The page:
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Our analysis: what it would take for a change of government

Nov 4th, 2008 | By | Category: Featured Article, Features

LABOUR has continued to trail National in the polls for the better part of two years, but as November 8 draws near, the left-wing bloc is within striking distance of the right in what is tipped to be a very tight contest.

The polls have been predicting an outright majority for National since late last year, although recent months have seen National dip below the 50% mark several times.

The last time a party won more than half of the vote was in 1951 when Sid Holland’s National Party consolidated its grip on power after the waterfront crisis. 

For National to win the majority of seats in the House, it requires 49.3% of the overall vote, with wasted votes (those votes cast for a party that does not cross the 5% threshold or gain an electorate seat) effectively bolstering the votes of more successful parties.

This becomes problematic if the Maori Party creates the expected overhang, enlarging Parliament to 125 MPs, meaning National would need 50.4% of the overall vote to reach power.

Political commentator and right-wing blogger David Farrar says on current polling, there are two possible government formations: National, United Future and ACT, or Labour, Green, Progressive, and Maori.

“Labour has been trailing National by 12 or 13 seats, and with the Greens looking at eight seats, it’s very close,” he says.

While the strength of political polling has been questioned in recent months, Mr Farrar’s rolling poll on is predicting an outright majority of 63 seats in a 122-seat Parliament for the right-wing bloc of National, Act and United Future. Labour, the Greens and Progressive would hold 57 seats, while the Maori Party would keep its current four.

Unlike previous elections, pundits have been able to monitor prospective coalitions with most of the minor parties announcing their support for either Labour or National.

Act and United Future have come out in support of National, while the Greens and the Progressives have opted for Labour.

With the notable exceptions of the Greens and Act, in the past few parties have stated their intentions before an election as this limits potential bargaining power in a coalition agreement. The best example of small-party muscle-flexing came in 1996, when NZ First held enormous sway over its coalition partner, National.

The Maori Party and NZ First have yet to decide which party they would support after the election. Maori Party  co-leader Pita Sharples has said the party would prefer Labour, and despite National leader John Key ruling out a deal including NZ First leader Winston Peters, Mr Peters has ruled nothing out.

The Maori Party is being tipped by political pundits as kingmaker because of its ability to skew the required number of MPs to form a government.

If the Maori Party sweeps the seven Maori electorates but wins only 3% of the party vote, entitling it to four seats, it will create an overhang, strengthening its hand in deciding the outcome of the election.

The latest Marae Digipoll has the three sitting Labour MPs holding their Maori seats, but Mr Farrar points out the irony of this occurring is that it could cost Labour the election.

“MMP does some wonderful things. It’s logically better for Labour to lose all seven seats,” he says, although he points out that this would cause long-term damage for future Labour candidates.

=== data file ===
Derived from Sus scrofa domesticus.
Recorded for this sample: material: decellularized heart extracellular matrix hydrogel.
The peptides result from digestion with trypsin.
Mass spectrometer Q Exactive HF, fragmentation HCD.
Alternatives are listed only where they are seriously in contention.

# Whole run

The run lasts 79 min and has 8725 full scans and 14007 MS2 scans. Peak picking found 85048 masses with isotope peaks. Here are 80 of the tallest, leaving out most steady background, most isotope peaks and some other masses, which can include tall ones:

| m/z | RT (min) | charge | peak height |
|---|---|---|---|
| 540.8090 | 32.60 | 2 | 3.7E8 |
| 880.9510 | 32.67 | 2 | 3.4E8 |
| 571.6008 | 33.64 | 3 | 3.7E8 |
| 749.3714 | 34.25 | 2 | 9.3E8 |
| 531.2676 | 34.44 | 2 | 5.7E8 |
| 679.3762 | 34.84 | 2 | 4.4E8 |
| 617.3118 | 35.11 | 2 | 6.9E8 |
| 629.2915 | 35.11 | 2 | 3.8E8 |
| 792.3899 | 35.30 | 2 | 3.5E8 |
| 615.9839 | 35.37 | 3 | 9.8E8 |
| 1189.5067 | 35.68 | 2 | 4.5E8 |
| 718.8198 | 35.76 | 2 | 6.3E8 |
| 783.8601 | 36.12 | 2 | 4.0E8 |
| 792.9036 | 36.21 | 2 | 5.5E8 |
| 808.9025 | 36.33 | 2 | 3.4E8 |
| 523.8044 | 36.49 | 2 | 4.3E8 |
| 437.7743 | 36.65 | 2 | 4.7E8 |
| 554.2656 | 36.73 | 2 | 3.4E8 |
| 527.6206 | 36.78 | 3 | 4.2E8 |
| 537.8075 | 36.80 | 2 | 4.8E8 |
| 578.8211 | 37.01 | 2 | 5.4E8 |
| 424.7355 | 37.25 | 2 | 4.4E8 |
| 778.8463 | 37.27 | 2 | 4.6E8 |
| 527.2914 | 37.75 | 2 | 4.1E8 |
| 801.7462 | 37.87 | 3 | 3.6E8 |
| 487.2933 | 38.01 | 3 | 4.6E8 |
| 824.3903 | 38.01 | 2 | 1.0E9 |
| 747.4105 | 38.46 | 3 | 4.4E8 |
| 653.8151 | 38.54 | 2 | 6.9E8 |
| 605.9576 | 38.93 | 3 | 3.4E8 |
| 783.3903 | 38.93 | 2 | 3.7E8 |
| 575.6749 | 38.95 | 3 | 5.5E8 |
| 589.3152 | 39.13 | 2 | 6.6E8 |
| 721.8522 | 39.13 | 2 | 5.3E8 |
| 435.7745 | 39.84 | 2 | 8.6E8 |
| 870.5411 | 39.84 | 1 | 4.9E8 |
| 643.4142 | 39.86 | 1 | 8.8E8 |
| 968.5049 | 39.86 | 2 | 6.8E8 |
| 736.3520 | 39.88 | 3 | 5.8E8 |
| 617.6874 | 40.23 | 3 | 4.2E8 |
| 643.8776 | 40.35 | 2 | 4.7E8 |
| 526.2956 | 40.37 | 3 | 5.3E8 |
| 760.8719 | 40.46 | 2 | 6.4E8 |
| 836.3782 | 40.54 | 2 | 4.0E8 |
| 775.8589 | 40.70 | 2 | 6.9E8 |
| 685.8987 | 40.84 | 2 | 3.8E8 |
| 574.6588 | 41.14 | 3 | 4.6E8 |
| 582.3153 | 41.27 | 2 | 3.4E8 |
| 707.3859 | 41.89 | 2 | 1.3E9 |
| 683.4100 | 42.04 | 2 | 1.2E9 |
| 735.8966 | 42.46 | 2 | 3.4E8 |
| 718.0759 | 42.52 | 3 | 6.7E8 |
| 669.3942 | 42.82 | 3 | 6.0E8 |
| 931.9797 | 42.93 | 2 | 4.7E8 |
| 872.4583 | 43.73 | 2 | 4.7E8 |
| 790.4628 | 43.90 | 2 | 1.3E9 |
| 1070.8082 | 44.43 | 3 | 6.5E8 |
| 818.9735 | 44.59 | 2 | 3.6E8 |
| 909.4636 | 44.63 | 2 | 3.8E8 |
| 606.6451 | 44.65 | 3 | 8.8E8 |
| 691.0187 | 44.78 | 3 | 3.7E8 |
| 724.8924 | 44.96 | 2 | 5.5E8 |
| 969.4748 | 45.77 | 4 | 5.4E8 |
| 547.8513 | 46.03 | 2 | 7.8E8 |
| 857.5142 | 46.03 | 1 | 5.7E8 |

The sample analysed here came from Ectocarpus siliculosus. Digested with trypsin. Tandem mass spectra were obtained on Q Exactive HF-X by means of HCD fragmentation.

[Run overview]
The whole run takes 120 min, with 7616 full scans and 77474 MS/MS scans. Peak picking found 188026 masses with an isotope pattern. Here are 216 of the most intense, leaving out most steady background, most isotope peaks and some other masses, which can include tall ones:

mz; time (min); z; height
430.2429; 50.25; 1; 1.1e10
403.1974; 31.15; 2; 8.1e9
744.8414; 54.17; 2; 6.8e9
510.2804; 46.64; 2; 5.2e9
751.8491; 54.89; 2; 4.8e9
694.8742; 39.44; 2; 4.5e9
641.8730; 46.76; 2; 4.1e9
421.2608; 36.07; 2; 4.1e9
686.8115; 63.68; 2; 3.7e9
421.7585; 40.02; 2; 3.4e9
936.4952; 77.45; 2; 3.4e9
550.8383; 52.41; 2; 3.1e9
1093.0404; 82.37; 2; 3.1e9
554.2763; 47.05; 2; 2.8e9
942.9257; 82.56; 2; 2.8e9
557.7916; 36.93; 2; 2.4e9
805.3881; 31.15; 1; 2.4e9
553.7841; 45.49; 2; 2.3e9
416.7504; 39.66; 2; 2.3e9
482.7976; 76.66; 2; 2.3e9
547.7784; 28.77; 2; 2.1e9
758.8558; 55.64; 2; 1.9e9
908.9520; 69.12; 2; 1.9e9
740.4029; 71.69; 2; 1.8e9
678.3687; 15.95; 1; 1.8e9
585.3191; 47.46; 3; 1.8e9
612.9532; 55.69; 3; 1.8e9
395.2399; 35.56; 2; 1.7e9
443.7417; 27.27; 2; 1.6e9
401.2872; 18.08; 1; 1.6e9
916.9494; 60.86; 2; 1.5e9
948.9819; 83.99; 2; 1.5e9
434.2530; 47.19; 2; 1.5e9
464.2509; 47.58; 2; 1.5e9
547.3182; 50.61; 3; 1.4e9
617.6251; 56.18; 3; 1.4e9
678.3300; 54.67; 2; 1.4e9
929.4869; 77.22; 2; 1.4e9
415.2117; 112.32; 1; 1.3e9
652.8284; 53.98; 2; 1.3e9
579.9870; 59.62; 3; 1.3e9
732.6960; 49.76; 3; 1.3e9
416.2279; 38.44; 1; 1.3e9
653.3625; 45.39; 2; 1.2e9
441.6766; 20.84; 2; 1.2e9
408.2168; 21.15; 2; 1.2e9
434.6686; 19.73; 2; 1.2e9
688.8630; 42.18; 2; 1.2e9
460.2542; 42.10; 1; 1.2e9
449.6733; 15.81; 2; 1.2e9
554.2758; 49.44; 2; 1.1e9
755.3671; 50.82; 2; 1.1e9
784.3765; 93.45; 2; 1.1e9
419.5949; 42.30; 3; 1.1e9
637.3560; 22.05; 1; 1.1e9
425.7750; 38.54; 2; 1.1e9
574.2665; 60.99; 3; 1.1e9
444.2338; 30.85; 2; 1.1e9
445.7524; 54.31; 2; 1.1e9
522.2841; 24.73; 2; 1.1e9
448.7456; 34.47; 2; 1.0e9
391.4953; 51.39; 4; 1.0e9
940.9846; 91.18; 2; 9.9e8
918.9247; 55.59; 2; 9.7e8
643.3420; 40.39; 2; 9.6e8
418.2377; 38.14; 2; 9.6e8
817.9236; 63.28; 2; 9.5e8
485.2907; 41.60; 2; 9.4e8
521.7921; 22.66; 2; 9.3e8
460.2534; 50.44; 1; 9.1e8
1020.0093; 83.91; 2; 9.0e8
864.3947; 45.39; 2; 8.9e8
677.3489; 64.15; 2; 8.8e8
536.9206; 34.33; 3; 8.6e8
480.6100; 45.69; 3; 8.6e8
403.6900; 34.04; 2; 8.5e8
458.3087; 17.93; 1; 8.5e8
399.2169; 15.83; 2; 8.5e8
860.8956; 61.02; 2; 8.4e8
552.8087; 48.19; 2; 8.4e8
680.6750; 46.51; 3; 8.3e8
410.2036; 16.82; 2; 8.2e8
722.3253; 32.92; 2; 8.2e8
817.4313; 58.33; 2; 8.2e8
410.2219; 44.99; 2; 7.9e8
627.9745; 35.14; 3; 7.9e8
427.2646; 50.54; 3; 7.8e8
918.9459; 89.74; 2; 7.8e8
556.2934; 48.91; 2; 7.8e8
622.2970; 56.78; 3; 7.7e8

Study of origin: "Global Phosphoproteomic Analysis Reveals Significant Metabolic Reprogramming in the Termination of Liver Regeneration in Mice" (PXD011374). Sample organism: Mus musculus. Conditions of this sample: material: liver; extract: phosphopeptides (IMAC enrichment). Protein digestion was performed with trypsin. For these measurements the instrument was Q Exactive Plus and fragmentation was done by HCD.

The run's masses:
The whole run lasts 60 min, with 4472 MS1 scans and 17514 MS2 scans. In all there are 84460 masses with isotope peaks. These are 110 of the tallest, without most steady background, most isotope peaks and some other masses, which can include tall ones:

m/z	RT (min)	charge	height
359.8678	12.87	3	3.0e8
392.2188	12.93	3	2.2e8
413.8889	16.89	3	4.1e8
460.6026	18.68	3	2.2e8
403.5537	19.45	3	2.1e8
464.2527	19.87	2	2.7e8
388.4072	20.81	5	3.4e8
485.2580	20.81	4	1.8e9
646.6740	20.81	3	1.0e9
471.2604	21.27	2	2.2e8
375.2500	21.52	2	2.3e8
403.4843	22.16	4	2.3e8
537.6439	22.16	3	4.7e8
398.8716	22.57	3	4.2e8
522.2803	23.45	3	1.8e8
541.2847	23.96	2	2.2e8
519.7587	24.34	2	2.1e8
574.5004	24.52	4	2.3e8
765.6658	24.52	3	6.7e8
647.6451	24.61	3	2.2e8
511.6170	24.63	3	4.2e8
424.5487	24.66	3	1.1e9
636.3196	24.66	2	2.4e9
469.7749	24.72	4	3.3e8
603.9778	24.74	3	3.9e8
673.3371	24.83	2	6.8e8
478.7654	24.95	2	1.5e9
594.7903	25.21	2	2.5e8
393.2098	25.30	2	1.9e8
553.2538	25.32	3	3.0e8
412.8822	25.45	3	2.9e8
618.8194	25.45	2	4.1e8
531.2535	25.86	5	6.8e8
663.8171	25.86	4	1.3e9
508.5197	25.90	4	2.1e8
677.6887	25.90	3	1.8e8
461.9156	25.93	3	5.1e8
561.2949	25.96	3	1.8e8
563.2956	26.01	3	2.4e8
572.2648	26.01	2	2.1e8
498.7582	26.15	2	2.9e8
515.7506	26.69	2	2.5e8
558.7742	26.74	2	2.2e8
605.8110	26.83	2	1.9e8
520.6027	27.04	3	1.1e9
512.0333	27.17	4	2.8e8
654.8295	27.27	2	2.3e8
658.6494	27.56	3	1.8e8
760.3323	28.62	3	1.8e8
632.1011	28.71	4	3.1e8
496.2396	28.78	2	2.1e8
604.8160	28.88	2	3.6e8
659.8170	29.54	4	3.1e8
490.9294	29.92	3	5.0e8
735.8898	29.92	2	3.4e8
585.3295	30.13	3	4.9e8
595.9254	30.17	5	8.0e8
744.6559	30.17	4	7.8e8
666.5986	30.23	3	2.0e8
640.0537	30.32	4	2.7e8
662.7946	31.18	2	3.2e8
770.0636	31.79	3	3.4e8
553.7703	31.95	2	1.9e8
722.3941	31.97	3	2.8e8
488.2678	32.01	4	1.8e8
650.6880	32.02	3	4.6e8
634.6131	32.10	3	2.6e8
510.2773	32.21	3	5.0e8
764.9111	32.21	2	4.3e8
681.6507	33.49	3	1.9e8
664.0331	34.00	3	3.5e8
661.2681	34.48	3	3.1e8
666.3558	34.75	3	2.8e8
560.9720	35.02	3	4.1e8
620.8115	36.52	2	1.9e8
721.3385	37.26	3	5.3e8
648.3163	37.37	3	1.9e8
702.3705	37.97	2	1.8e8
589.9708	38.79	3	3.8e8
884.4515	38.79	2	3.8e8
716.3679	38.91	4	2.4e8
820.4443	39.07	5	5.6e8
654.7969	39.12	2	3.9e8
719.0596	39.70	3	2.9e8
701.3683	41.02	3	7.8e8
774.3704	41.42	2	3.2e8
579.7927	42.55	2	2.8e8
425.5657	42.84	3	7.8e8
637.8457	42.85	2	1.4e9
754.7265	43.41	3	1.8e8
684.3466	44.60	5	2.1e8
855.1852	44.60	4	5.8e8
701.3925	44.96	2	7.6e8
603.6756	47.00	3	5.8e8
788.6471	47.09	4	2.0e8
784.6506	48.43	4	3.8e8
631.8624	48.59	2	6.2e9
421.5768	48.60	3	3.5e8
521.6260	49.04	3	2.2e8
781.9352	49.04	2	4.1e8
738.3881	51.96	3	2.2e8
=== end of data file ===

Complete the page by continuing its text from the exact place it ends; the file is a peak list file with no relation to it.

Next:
Complicating matters for a potential overhang further are the safe seats held by the Progressive Party’s Jim Anderton in Wigram and United Future’s Peter Dunne in Ohariu-Belmont.

If neither party attracts enough support, their electorate victories could help create a Parliament with 125 MPs, which would require 63 seats to command a majority.

Act avoids this on current polling, and while Mr Farrar does not expect them to cross the 5% threshold, he says they might improve their showing on the night.

While NZ First is polling below the 5% threshold and Mr Peters is trailing in his Tauranga electorate, people should not rule out NZ First, says Otago University professor Marian Simms.

From talking to people on the street, Prof Simms says people do not hate Mr Peters, and while she is predicting he will make it back into Parliament, she says it is a difficult one to pick.

She questions the veracity of the polls, and will be interested to see how successful they have been after the election.

Although electorate battles are not as important as the party vote in determining the overall outcome of the election, two high-profile seats will be fiercely contested on Saturday.

In Auckland Central, the incumbent Labour MP Judith Tizard is facing a stern challenge from young National candidate Nikki Hayes, and with a weak list placing, she needs to win to ensure a return to the House.

Despite the electorate being a “very red seat”, Mr Farrar refuses to write off Ms Hayes, warning against underestimating her.

Wellington Central is wide open, with the sitting MP Marian Hobbs retiring from Parliament and the National and Labour candidates both needing to win the electorate seat due to their rankings. 

Mr Farrar says Grant Robertson of Labour will get a big boost from Green MP Sue Kedgley’s endorsement of his candidacy, and that could be enough to beat Stephen Franks.

PICTURES: National Party leader John Key (right) and Prime Minister Helen Clark (left).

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is a graduate of Whitireia NewsWire. He's a reporter for BusinessWire (yes - he does like the wire theme), where he writes daily stories updating currency movements. And he still spends far too much time reading blogs.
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